Fire gives no quarter and will voraciously destroy everything and everyone in its path. It cannot be ‘spun’ or ‘re-imagined’ – failure to stop it brings huge and often lethal consequences. In that sense, it is an ‘enemy’ against whom unending and unselfish exertions, competent as well as well-intentioned, must be deployed immediately.

Back to the Boston matter.

You can perhaps see how an ‘organizational culture’ that has pervaded an entire large fire department organization can undermine – and nullify – the best efforts of individual members of the force. That Lieutenant was probably no stranger to the deficits of the Maintenance Division: he had lived with it his entire professional life, and he knew that there was only so much one officer could do out there on the front-lines where – literally – the rubber meets the road. And in general, after a while, in the face of such interlocking and well-established and long-espoused deficits in higher-command integrity, such capable front-line officers must trade-off so many of their ideals that the very integrity of their duties and the ability to perform their tasks are undermined. Officers at the higher levels of Command must demonstrate the willingness to fix things that ‘the powers that be’ might prefer to remain un-fixed, and they have to risk their own promotion or even careers to do it.

Nor can unions escape responsibility. There is an immutable contradiction in ‘union’ work that takes an especially dangerous form in public civil service work and especially in Emergency Services: is such work an ‘employment opportunity’ or a ‘mission-driven’ privilege? The incompetent or physically incapable firefighter, once hired, perhaps with ‘political clout’ in either the old ‘patronage and connections’ form or in the newer but just as noxiously effective ‘affirmative action’ form (where the government becomes, in effect, the ‘ultimate political connection’ and the ultimate ‘City Hall’), poses a threat to all firefighters as well as to all of the public.

This is not an either-or, yes-or-no type of thing. I am not saying that municipal government or unions must – or can – eliminate any and all obstructions to the pure achievement of ‘the mission’. Government cannot ever govern like Solomon all the time (which is why the Founders fenced it in so carefully). Unions cannot allow members with families to lose their jobs for any but the most clear and urgent reasons.

But to walk a tight-rope like this requires constant care and self-vigilance; it’s a high-wire act from hell, as the circus people would put it. And it requires no ‘business as usual’ or ‘that’s the way things are around here’ or the ‘everything around here is like that’ approach by any level of the organization, from the highest to the lowest.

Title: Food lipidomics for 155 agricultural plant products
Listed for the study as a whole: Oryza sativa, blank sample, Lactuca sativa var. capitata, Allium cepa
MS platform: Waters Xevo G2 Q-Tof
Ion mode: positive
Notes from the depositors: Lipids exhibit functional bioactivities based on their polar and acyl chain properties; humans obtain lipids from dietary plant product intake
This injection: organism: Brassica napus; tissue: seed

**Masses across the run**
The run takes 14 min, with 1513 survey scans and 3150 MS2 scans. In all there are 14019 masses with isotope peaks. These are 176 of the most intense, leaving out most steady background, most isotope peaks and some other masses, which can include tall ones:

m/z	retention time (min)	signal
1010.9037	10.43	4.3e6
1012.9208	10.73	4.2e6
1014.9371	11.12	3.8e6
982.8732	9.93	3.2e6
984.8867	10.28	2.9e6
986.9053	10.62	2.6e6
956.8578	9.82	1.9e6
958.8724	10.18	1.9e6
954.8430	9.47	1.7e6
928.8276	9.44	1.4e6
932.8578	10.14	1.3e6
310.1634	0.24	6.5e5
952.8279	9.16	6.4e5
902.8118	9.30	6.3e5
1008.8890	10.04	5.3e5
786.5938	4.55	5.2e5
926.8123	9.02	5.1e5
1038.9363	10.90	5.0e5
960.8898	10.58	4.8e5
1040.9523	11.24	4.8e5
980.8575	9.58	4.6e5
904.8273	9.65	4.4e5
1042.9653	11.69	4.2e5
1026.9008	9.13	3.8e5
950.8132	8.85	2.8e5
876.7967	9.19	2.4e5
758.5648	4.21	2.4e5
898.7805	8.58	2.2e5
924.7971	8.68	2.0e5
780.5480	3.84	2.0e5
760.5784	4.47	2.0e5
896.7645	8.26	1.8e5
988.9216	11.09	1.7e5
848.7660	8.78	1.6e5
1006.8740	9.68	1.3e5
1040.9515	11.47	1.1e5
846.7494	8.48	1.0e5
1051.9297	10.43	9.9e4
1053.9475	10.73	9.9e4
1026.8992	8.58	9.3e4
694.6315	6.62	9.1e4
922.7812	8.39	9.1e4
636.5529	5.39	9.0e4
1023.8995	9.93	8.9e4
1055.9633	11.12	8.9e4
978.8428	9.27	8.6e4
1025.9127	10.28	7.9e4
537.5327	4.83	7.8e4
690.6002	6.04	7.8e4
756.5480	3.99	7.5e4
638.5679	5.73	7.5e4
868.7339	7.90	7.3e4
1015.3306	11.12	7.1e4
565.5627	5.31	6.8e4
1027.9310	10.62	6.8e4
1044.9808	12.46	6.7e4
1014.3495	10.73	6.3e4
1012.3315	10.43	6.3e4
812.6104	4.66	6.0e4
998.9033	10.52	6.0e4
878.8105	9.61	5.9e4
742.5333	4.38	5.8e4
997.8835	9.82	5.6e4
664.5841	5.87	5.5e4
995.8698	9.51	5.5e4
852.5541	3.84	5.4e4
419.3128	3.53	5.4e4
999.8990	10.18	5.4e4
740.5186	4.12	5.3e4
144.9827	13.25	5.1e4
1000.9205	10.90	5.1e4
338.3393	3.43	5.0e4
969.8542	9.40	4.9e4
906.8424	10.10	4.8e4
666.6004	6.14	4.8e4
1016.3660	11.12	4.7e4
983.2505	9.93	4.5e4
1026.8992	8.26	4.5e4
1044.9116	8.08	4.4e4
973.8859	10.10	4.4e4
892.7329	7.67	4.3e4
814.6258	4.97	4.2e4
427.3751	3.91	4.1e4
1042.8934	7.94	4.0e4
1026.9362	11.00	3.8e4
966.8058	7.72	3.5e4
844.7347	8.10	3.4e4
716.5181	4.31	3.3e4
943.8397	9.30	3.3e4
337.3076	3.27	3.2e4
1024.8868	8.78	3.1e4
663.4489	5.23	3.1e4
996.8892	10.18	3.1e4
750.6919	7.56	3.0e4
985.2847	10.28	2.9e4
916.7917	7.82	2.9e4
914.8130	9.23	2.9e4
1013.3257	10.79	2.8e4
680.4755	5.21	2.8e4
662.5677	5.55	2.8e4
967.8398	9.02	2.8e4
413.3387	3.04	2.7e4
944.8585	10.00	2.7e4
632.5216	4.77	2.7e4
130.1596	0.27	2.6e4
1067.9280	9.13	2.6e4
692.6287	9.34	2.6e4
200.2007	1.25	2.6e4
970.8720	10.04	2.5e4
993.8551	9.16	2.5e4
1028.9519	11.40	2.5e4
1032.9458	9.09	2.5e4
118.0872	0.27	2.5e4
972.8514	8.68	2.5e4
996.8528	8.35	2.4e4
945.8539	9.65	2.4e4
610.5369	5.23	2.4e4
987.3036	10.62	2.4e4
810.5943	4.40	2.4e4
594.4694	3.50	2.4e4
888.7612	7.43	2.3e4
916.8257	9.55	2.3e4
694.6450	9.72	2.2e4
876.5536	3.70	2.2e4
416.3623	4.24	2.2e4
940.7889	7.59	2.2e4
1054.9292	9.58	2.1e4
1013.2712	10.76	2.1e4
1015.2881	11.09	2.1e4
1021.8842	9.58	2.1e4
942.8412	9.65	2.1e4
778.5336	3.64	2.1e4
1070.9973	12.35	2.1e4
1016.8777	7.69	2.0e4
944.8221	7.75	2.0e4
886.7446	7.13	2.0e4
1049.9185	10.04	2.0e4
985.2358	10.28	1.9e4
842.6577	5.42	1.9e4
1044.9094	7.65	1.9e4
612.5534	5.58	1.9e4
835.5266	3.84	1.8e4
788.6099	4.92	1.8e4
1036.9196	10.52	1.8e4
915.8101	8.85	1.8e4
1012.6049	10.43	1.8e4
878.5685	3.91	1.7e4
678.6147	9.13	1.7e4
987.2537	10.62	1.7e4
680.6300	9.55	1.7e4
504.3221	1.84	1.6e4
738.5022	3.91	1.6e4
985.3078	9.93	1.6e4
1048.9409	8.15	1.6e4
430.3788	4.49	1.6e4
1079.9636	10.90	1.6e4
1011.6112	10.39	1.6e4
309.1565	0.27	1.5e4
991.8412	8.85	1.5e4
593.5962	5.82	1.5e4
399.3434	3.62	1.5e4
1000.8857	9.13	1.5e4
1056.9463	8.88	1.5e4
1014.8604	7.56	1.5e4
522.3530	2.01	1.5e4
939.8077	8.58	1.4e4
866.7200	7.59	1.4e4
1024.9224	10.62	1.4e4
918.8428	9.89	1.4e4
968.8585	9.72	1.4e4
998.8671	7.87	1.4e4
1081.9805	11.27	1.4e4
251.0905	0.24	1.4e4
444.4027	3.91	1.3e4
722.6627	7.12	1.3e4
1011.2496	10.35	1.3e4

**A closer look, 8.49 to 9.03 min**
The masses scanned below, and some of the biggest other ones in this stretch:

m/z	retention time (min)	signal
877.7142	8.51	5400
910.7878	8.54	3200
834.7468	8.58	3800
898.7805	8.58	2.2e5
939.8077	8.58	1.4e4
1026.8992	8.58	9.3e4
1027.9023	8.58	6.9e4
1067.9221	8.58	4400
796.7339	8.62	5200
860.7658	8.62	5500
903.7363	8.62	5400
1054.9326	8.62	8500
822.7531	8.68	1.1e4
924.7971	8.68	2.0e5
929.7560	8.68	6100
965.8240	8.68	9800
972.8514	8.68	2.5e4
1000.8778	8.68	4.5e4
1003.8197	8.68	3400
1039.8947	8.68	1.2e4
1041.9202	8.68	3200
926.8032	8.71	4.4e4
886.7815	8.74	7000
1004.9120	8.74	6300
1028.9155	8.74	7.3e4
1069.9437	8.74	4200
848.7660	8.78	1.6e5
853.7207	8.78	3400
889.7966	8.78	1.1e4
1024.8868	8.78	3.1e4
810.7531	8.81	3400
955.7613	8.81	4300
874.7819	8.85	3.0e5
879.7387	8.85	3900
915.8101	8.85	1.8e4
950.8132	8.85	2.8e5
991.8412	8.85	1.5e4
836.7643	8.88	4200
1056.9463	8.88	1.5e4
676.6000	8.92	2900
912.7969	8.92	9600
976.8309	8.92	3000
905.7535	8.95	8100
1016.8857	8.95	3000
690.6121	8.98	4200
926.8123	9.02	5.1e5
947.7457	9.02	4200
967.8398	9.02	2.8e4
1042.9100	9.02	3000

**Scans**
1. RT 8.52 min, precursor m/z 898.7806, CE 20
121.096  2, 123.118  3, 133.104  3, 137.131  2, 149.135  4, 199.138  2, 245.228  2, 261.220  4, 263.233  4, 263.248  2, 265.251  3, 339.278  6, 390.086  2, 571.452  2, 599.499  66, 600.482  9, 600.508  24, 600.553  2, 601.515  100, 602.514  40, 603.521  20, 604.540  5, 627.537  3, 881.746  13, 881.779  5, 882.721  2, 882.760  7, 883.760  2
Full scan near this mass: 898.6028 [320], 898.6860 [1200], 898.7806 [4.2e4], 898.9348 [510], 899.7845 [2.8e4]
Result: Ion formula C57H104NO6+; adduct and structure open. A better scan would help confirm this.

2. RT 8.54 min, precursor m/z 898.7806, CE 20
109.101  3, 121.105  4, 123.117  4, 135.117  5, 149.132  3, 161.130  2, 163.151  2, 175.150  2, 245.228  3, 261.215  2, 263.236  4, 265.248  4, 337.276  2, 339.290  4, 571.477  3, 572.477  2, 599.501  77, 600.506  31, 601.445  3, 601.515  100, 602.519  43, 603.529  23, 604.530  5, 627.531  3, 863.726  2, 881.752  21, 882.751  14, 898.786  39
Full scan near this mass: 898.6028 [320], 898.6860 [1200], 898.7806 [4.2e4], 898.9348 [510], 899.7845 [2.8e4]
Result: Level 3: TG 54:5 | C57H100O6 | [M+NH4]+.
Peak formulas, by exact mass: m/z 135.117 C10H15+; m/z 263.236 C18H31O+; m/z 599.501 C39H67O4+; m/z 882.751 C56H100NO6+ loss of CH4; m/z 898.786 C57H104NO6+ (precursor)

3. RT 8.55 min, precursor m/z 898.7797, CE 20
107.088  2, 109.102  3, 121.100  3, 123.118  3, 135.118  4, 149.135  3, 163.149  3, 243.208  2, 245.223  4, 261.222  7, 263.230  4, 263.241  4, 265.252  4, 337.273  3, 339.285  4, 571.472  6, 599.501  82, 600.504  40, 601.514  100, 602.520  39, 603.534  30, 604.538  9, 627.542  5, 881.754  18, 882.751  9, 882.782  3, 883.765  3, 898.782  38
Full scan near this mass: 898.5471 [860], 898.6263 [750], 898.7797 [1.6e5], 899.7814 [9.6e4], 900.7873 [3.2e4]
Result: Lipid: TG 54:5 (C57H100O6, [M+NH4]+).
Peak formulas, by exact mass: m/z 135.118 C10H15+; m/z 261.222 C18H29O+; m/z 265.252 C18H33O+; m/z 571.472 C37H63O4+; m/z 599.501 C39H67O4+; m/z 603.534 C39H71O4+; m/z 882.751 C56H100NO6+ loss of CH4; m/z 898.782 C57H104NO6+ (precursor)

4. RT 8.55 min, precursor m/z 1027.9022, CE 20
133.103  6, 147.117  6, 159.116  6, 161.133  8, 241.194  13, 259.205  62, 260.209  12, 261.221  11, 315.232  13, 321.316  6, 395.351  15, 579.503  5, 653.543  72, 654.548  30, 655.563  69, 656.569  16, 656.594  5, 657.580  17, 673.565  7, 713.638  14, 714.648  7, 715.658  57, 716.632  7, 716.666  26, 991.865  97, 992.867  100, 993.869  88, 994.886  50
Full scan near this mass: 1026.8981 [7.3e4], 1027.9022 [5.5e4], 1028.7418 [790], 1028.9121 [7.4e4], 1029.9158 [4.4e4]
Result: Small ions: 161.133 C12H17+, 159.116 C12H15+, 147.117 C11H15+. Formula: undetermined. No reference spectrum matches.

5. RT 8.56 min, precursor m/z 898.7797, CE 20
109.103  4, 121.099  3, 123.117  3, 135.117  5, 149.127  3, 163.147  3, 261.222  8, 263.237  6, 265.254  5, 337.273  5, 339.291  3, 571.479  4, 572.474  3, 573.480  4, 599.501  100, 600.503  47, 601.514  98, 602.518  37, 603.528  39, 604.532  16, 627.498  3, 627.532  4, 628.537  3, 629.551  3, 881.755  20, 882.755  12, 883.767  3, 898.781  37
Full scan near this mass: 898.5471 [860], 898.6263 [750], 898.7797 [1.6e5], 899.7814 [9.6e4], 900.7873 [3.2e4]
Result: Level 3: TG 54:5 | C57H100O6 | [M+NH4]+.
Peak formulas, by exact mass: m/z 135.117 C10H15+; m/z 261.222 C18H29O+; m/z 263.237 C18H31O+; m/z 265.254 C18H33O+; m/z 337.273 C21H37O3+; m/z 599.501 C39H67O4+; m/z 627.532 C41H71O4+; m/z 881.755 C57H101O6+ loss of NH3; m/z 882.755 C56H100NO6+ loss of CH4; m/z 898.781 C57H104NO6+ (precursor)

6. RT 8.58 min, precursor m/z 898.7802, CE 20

Otherwise, people are going to get killed. And people whose lives you as a command officer are responsible for.

Now, this may seem clear enough when you think of an entity as comprehensible or at least as observable as your local municipality.

But the same dynamics work for, say, the monster-sized and not-so-visible government organizations like, say, the military.

It’s not enough to surround the organization – even in your own mind – with the hazy golden glow of ‘patriotism’ and ‘heroism’ and leave it at that. The People are expected to control their government – like a Board of Directors or Board of Overseers should do.

It has always seemed to me that one failure of the Greatest Generation – as it is now popularly called – was that, having seen first-hand how FUBAR** things can get, it did not take a more skeptical look at Vietnam as it was developing into a major conflagration. Vietnam ignited as that Generation was in its middle-aged prime. But for far too many, it became an opportunity to live in a gauzy aura of their own past youthful salad days rather than turn an experienced and gimlet eye on what the military and Beltway at the highest levels were trying to pull off.

Long before Ronald Reagan worked his time-travelling magical illusions, far too much of that Greatest Generation simply figured that it was 1941 all over again and so Vietnam was just another chance to show your stuff against an evil enemy of titanic proportions and the young generation of the 1960s should be as proud and ready to answer the call as their predecessors did in their own now-gone youth.

And the band played on.

Now, in yet another generation, the country is at war(s). Nothing about the enemy is as clear-cut as it was in 1941, and even if ‘terrorism’ constitutes a massive threat, the ‘terrorists’ are not a nation or a national military against which the great military-machine of the USA can be usefully deployed in the time-honored way.

Bush, following Reagan, tried to re-live the era of 1941-45 – now deceptively swathed in the golden aura of selective memory – rather than do the monstrously hard work of developing a new national strategy to deal with so different a threat. But hey – when all you have is a hammer, then everything you see is a nail, and when all you have (or choose to have) is a modern military, then everything you see is going to be an opportunity for war.

This, I think, was the great existential failure of the US government in the period after 1960, when the world had recovered sufficiently from the concussion that stunned it from 1939-1945 and was beginning, once again, to present numerous, complex, highly active variables that were changing the international equation bigtime.

Instead, the Beltway let itself slide into the old script, more to shield itself from the hard and mature work of representative and responsible government than to shape and re-shape America’s comprehensive strategy for dealing with a planet that was recovering not only its vitality, but its fractious complexity as well.

And here We are.